In Your 50s? Find Your Way to Best Benefits

BOSTON ( TheStreet) -- For those of us who are directionally challenged, recent technology in the form of mobile apps, GPS devices and Google Maps have made life easier by providing clear directions to where we need to go. They even alert you when there's heavy traffic or changes in street patterns that may affect your route and redirect you accordingly so you can reach your destination.

If only we had a similar device to help us navigate the labyrinth of factors we must consider when deciding how and when to take our pension benefits at retirement. While fewer and fewer companies offer traditional defined-benefit plans, people fortunate enough to have a pension must weigh several factors -- such as life expectancy, income needs and current interest rates -- to determine whether it's more beneficial to choose a one-time lump sum distribution or annuitize the benefits over a lifetime.

Even without a GPS, you can find your way to a good answer to pension benefits.

Complicating matters is the fact legislation is changing constantly and may tip the balance to one option over the other. The climate seems to have changed recently, making monthly income payments more attractive than a lump sum distribution.

Why annuitize?
Passed Aug. 17, 2006, the Pension Protection Act was the most sweeping pension legislation in more than 30 years and included a number of significant reforms affecting pension owners. For example, it changed the benchmark interest rate used to calculate lump sum benefits for all pension plans. Rather than being based on 30-year Treasury yields, the act stipulated that plans use a higher composite corporate bond rate for benefit calculations. This change has been phased in, beginning in 2008, and will be fully implemented in 2012.

Generally speaking, for every 1 percentage point increase in interest rates, there is a 10% drop in the value of the lump sum payment -- and, as noted, the corporate bond rate is much higher than the 30-year Treasury yields. For participants retiring next year and beyond, the result will be a lower lump sum benefit compared with what they would have received without the law (assuming all other factors, such as retirement age remained equal), making annuitizing more attractive.

In addition, the PPA passed several reforms that required all plans to get 100% funded over a certain period. This helped alleviate some concerns from those wanting to elect an annuity option but who feared what would happen if their company faced bankruptcy or other financial hardship that would threaten their future benefits.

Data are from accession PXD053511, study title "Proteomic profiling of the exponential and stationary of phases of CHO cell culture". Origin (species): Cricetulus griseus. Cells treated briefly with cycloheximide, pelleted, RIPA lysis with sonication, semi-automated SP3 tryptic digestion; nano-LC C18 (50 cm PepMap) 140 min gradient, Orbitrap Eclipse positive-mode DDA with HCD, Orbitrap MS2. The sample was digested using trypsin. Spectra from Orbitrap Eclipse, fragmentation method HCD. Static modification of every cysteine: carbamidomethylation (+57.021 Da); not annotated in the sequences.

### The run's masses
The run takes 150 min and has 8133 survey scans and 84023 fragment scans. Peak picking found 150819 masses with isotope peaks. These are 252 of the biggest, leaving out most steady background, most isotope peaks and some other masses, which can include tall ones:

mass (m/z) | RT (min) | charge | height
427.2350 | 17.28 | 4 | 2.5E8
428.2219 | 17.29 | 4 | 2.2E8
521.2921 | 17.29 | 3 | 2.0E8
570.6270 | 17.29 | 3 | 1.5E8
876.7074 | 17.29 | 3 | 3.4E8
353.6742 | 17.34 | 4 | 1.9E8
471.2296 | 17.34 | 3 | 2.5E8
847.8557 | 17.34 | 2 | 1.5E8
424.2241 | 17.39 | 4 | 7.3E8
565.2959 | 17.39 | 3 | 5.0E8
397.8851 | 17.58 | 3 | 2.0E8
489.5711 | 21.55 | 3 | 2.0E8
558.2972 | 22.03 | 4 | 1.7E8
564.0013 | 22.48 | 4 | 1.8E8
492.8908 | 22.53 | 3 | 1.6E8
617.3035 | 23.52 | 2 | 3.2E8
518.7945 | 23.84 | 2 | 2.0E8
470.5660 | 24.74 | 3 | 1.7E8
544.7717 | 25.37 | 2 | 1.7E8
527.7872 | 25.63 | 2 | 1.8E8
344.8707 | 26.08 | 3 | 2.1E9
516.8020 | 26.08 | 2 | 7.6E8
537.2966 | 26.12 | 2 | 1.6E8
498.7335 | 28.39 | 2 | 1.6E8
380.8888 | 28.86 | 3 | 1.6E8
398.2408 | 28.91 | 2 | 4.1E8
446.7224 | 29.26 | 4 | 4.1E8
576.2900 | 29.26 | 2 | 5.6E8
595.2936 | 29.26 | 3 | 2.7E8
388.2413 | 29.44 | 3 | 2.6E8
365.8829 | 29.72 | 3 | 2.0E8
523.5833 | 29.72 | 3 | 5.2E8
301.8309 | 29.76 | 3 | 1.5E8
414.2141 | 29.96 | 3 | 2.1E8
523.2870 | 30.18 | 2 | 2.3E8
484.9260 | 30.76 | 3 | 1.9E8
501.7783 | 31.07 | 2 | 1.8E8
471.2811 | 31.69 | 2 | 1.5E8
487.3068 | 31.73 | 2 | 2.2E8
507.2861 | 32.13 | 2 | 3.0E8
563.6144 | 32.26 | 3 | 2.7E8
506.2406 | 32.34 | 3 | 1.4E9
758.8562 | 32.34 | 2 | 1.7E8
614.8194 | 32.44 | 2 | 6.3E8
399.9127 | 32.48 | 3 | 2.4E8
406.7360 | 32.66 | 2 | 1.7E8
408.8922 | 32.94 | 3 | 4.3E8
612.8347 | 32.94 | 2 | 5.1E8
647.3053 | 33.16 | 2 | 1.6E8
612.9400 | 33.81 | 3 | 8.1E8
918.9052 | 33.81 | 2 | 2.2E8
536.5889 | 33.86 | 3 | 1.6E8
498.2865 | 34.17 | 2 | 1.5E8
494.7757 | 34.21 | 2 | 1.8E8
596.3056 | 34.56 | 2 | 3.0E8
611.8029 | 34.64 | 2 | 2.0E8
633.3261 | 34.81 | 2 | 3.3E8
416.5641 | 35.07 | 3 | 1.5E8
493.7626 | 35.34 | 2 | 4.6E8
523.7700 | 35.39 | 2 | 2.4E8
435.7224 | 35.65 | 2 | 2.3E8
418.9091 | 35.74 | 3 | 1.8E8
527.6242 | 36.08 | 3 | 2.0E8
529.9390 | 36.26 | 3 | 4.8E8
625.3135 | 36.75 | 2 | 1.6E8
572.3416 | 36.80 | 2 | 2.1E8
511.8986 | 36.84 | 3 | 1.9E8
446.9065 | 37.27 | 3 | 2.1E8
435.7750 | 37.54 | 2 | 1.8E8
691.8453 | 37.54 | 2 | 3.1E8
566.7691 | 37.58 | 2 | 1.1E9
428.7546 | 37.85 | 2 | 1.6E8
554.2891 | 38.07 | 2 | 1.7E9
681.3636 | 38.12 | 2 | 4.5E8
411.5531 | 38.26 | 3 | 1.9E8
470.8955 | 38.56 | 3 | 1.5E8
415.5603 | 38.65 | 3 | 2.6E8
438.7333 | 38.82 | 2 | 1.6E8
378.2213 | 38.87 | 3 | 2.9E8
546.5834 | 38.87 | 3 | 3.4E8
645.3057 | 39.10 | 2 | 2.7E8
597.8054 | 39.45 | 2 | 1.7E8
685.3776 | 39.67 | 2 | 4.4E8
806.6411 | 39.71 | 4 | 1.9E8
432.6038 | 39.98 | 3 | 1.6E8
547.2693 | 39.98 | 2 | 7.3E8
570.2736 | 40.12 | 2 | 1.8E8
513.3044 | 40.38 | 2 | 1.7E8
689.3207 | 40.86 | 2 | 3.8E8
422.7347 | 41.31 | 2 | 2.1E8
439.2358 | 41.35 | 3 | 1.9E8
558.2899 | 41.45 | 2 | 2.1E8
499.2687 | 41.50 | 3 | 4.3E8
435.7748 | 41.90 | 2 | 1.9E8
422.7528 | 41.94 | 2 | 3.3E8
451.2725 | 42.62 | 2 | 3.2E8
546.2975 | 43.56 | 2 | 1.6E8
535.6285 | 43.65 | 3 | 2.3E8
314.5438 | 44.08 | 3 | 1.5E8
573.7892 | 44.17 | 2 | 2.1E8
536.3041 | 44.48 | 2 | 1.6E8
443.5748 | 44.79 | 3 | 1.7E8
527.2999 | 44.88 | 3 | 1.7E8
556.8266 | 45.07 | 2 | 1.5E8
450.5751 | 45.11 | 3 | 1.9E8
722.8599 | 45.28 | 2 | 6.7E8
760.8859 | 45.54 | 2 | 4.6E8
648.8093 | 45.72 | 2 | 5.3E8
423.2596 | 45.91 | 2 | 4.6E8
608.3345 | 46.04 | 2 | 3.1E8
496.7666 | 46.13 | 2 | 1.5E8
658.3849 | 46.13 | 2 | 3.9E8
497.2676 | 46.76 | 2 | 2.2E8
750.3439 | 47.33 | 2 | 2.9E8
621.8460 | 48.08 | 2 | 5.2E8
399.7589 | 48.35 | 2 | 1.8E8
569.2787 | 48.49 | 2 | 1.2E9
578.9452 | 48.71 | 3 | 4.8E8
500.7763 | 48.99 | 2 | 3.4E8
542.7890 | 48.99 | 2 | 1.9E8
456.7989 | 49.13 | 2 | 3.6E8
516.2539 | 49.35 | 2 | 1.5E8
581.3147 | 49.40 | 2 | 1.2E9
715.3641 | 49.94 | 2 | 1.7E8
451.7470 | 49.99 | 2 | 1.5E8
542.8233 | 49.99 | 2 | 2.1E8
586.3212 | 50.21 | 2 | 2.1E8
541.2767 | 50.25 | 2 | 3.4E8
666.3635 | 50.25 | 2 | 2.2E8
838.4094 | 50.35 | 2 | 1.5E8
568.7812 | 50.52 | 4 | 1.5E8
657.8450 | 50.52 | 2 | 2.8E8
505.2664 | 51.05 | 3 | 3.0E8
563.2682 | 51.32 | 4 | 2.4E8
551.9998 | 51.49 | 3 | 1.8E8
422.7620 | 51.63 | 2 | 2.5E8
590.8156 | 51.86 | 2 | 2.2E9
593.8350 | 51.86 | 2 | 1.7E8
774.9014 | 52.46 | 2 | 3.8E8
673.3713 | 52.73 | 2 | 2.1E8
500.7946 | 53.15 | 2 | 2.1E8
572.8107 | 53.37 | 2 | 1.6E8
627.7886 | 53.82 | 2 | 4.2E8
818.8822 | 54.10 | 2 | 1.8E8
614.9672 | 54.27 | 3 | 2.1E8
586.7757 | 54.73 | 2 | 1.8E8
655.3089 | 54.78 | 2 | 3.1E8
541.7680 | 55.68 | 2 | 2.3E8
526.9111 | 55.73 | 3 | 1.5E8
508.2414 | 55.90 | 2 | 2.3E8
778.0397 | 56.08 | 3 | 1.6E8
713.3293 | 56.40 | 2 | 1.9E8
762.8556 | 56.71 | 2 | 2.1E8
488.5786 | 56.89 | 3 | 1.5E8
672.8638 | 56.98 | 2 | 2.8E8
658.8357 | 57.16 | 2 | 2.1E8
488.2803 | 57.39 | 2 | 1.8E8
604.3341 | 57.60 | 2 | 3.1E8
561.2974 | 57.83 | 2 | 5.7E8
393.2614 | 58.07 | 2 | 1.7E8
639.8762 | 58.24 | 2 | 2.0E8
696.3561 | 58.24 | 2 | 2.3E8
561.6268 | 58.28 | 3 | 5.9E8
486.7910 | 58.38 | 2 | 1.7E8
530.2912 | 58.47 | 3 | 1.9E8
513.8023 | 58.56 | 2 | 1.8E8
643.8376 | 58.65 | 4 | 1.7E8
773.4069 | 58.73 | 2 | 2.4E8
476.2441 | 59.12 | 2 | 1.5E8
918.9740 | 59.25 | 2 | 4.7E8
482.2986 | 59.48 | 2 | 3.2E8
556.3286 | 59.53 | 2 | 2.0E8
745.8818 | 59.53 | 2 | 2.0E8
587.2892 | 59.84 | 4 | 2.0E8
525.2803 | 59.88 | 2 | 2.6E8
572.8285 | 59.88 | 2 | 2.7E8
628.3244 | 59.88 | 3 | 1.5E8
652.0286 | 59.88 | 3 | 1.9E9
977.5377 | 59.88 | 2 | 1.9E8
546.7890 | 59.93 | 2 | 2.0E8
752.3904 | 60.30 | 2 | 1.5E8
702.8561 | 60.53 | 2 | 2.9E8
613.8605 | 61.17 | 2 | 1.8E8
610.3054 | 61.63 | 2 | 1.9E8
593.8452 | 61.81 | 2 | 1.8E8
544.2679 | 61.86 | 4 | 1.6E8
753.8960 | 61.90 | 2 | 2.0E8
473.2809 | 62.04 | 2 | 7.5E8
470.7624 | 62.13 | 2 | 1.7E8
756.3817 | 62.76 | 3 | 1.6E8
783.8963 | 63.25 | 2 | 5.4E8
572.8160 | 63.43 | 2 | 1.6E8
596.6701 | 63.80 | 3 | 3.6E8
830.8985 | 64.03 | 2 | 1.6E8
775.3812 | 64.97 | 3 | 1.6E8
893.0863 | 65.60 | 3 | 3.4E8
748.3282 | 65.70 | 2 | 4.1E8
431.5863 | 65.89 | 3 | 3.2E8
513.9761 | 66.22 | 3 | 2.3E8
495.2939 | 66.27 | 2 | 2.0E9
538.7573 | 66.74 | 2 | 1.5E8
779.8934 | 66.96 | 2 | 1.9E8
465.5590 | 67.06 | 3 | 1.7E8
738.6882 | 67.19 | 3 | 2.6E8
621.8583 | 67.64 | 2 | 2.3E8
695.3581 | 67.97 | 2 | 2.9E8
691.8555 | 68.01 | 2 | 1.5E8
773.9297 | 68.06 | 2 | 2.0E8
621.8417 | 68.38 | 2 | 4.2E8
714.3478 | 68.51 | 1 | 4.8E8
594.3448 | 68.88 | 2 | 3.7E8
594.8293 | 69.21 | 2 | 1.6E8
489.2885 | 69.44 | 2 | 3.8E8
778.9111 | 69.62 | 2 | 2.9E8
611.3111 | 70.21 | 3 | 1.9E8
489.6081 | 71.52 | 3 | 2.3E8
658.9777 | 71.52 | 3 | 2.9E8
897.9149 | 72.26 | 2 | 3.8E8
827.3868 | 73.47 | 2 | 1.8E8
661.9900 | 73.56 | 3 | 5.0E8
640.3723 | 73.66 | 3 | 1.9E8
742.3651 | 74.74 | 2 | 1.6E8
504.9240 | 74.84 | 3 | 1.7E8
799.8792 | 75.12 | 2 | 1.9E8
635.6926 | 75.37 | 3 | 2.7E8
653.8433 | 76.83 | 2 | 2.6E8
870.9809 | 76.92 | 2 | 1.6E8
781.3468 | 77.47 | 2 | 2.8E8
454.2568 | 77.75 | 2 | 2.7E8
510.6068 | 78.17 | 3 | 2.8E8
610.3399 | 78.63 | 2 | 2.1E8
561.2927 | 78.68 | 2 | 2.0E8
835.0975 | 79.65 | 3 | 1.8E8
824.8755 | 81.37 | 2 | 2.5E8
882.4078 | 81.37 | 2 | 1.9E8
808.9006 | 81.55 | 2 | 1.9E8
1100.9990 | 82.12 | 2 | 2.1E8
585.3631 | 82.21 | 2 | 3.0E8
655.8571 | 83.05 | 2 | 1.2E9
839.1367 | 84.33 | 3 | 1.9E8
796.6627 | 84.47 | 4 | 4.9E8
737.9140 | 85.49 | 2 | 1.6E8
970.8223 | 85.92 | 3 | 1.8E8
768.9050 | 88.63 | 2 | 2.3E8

Even without the recent legislation, there are inherent advantages to annuitizing over receiving a lump sum. There is a certain level of assurance in knowing you will enjoy a fixed monthly income through retirement without the worry and risk of market performance. For women, there is an additional benefit to annuitizing: benefits for lump sum payments are calculated using actuarial tables that combine the life expectancies of men and women, yet women on average tend to outlive men by about four years. Therefore, women who elect lump sum benefits get a smaller benefit than they would otherwise based solely on their expected lifespan.

Bird in the Hand ...
Of course, nothing is ever as black and white as we might want, and there are many other reasons why someone would prefer taking a lump sum. Even though annuitizing has become safer due to the recent PPA reforms, as well as the Pension Benefit Guarantee Corporation insuring most private plans, there is no true iron-clad guarantee that one's pension benefits will be there come 2025 (or whenever you happen to retire). Some people would rather have the "bird in the hand" in the form of an immediate lump sum distribution than the intangible promise of monthly income payments down the road. In addition, you may want to use the larger sum for another immediate purpose, such as the payoff of a loan or for traveling, or simply want to manage the investments on your own rather than through your former employer.

A possible compromise might be to take a lump sum benefit but roll it immediately into an IRA (thus avoiding taxation). A portion of that money could be used to buy an annuity from an insurance company. In this scenario, you might get the best of both worlds: the peace of mind of a steady income stream and the peace of mind of having a larger investment you can control and direct however you choose.

Defined-benefit plans and their retirement options can be confusing. Even without a GPS to guide you, though, you can find your way by keeping yourself up to date on changing legislation, identifying your objectives and carefully understanding the different routes you can take.


Greg Plechner is a CFP and a principal at Modera Wealth Management LLC, based in Westwood, N.J., and Boston and a member of NAPFA, the National Association of Personal Financial Advisors.

This commentary comes from an independent investor or market observer as part of TheStreet guest contributor program. The views expressed are those of the author and do not necessarily represent the views of TheStreet or its management. Nothing contained in this blog should be construed as personalized investment, financial planning or other advice, and there is no guarantee the views and opinions expressed herein will come to pass. Investing in the stock and bond markets involves gains and losses and may not be suitable for all investors. Information presented herein is subject to change without notice and should not be construed as a solicitation to buy or sell any security or engage in any particular investment strategy. Modera is an SEC-registered investment adviser. For more information about Modera, including registration status, fees and services, refer to the SEC or call (201) 768-4600.